3. Monitor progress of all employees to match skills to opportunities to increase job satisfaction and the chance of retaining each employee.

If your company is struggling with HR issues, Corporate Compliance Risk Advisor can help you create HR policies that are appropriate for your company’s size and then serve as a resource to your staff as the policies are implemented.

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We Need Employees….But We Have No Employee Policies

Another update from the HR Jungle…

Abigail and Bob started their business five years ago after being downsized from corporate jobs. Until recently they were the only employees, working long hours and outsourcing specific tasks to free-lancers (a/k/a independent contractors).

Now they want to add employees to prepare for several new customers. They believe replacing the free-lancers with employees will allow them to streamline processes, speed up response times and become more profitable.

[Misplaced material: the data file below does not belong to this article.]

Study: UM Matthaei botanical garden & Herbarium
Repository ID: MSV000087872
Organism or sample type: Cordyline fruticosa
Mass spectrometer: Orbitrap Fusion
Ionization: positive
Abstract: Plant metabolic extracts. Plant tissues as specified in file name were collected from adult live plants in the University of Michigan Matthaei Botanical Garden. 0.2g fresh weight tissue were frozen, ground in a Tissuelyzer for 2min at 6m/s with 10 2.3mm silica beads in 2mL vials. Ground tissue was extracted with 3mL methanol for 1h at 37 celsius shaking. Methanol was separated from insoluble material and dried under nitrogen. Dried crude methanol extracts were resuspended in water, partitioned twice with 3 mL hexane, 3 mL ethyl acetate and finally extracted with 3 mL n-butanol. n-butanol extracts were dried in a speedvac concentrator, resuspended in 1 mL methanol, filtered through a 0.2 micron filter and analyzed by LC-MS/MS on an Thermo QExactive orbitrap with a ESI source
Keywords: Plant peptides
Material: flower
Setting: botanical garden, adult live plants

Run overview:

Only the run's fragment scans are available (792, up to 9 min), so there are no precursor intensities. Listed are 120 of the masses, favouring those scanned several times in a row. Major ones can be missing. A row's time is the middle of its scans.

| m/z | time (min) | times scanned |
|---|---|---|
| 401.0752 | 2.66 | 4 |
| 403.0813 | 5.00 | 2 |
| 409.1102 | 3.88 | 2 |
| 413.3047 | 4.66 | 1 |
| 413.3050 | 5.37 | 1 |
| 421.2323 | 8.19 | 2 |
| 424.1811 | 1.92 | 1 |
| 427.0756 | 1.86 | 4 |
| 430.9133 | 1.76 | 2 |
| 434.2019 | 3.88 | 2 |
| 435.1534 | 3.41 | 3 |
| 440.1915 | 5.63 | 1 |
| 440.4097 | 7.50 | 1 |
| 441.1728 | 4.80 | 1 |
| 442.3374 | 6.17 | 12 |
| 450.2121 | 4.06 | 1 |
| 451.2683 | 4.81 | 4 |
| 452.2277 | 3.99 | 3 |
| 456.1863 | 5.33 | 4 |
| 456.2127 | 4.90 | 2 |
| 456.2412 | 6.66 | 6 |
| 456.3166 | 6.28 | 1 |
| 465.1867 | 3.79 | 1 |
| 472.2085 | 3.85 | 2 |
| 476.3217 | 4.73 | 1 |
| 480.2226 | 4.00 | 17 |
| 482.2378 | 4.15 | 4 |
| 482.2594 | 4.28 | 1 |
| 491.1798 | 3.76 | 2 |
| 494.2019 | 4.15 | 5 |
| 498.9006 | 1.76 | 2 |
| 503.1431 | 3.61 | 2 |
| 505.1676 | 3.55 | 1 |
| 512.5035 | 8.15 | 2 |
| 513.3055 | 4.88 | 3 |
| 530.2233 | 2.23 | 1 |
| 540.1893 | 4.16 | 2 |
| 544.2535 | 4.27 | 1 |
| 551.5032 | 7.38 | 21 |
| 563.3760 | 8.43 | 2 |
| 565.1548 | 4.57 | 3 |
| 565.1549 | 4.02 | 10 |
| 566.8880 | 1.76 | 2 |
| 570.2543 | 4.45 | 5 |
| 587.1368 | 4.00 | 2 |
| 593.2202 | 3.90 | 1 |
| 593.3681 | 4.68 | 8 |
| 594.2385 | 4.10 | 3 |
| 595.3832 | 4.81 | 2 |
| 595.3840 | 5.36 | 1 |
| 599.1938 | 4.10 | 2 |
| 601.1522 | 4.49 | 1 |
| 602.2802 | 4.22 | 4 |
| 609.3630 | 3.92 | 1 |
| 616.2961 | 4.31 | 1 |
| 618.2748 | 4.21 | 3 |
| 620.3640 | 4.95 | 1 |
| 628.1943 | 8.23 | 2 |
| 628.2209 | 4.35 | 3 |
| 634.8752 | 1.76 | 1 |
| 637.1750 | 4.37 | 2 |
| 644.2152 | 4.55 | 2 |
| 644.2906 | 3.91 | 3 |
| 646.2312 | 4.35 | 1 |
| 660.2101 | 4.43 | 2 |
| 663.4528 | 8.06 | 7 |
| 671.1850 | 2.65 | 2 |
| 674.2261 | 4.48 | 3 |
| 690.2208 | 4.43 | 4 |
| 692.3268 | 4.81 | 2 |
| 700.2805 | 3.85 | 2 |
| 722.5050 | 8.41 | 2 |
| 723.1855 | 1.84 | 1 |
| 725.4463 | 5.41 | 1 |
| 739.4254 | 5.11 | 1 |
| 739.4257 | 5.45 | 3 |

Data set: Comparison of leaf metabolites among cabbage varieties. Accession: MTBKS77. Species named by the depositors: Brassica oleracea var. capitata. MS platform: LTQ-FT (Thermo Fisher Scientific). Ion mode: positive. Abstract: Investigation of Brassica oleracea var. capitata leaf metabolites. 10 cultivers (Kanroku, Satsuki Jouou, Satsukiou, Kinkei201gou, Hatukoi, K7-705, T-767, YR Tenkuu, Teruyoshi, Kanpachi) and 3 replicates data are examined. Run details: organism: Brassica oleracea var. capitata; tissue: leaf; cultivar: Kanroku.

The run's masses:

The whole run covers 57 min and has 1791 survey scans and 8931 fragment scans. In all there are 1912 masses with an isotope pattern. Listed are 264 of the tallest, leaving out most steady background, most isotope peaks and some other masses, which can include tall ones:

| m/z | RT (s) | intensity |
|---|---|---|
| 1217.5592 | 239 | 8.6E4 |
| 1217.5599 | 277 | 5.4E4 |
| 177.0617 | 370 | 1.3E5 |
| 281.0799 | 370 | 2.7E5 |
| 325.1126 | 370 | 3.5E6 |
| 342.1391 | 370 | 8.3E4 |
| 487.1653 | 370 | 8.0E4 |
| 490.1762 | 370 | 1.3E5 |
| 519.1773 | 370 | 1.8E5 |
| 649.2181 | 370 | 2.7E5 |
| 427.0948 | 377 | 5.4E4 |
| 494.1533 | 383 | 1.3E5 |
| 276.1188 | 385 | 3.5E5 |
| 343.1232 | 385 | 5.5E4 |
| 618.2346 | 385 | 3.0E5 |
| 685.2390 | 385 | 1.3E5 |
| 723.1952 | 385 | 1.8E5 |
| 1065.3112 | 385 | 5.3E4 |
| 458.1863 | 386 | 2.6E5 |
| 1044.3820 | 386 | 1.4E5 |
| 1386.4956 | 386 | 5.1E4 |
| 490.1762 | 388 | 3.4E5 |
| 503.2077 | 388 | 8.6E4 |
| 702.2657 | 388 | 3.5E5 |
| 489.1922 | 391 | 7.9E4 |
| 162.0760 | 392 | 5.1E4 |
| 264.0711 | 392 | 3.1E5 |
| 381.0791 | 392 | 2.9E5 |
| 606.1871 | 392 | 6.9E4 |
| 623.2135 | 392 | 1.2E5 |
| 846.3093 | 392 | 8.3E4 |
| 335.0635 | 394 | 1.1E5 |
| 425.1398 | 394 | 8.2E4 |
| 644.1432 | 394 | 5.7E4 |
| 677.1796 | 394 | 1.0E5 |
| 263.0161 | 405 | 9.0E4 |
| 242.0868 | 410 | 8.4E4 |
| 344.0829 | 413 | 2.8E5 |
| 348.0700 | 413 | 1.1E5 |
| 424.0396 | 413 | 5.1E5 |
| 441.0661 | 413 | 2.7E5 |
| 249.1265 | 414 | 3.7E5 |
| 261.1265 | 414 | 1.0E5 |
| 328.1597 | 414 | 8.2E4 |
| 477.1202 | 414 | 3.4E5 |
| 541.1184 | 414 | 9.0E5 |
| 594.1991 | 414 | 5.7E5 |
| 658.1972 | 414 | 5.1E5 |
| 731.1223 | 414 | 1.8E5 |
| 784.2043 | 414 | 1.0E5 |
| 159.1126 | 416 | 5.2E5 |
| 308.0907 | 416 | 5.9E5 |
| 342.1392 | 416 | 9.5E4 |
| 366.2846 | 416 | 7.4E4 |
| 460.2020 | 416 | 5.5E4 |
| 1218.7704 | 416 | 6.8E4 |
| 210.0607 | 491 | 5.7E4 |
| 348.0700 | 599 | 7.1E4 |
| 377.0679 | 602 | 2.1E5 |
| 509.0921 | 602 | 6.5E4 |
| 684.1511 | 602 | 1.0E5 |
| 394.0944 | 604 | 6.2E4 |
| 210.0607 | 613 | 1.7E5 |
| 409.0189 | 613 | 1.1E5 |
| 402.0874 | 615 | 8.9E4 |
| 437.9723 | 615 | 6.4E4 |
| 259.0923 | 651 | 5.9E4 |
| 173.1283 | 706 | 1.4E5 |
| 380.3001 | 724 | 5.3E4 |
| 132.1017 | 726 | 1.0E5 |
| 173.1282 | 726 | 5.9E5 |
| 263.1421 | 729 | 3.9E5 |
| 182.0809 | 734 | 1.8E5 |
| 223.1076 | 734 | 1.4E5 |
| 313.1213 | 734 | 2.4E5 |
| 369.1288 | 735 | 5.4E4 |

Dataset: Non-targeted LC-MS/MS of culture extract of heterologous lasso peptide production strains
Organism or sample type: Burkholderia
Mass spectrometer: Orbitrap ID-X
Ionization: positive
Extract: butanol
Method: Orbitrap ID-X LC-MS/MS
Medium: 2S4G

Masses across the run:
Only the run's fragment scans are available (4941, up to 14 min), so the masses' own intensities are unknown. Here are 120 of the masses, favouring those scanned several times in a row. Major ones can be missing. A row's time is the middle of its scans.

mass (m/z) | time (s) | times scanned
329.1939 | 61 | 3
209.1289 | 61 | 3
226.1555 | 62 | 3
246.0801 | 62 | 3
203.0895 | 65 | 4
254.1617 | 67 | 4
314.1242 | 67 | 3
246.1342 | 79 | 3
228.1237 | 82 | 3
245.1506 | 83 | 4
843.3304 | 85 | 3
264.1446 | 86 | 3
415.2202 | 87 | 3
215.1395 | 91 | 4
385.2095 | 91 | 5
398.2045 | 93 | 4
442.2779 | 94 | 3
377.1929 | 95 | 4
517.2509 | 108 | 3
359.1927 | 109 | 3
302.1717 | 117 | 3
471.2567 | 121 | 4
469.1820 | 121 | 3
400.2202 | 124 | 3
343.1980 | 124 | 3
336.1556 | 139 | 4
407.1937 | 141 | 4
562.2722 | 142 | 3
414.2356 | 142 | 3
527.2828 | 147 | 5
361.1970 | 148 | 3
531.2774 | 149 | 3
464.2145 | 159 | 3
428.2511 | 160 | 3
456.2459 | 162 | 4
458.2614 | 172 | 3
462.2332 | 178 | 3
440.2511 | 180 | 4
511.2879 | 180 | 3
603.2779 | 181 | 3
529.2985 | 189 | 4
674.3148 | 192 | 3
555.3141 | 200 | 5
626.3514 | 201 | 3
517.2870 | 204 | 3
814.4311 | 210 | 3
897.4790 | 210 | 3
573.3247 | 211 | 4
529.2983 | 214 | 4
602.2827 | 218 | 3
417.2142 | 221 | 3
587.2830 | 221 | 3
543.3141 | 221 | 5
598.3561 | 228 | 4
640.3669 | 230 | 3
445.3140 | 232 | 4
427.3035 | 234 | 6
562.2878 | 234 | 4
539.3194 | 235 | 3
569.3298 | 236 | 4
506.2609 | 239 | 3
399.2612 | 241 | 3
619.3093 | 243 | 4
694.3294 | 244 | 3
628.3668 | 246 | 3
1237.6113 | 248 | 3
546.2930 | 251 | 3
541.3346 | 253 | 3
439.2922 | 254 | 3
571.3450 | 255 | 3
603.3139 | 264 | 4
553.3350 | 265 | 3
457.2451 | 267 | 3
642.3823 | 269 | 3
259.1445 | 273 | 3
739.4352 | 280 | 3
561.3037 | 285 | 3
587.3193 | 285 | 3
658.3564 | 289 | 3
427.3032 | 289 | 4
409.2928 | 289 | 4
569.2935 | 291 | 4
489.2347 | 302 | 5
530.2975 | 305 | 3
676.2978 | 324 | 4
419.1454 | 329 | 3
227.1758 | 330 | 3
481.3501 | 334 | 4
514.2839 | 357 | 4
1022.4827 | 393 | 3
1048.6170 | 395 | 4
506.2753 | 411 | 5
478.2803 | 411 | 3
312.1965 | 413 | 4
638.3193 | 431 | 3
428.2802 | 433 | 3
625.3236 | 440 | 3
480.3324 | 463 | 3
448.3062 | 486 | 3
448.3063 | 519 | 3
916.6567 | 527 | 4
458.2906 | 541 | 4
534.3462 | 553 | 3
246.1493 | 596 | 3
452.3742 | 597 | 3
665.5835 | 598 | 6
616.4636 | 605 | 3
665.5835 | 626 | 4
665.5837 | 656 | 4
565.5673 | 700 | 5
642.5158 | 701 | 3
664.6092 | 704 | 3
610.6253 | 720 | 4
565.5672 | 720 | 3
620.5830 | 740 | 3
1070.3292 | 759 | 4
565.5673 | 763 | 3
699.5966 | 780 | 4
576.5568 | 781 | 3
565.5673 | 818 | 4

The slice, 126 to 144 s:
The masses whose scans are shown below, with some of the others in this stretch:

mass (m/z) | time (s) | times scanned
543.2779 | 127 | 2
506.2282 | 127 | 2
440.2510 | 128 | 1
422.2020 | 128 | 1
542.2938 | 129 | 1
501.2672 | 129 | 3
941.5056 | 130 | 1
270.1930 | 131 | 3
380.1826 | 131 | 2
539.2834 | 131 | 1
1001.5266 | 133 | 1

As refugees from corporate America they want to avoid bogging down in bureaucracy but they also know they need some administrative structure. Hiring employees involves creating human resources policies to ensure that all employees are treated the same.

What should Abigail and Bob do next?

1. They should identify all the tasks to be performed by the newly hired employees so that accurate job descriptions can be created.
2. They must decide the details of everything from a dress code to what benefits should be offered.

Abigail and Bob are smart, educated individuals who can research HR issues and create an HR department from scratch. Or they can delegate this activity in order to free up their time to focus on growing their business. Corporate Compliance Risk Advisor can help them create their HR department and then serve as a resource for the HR manager.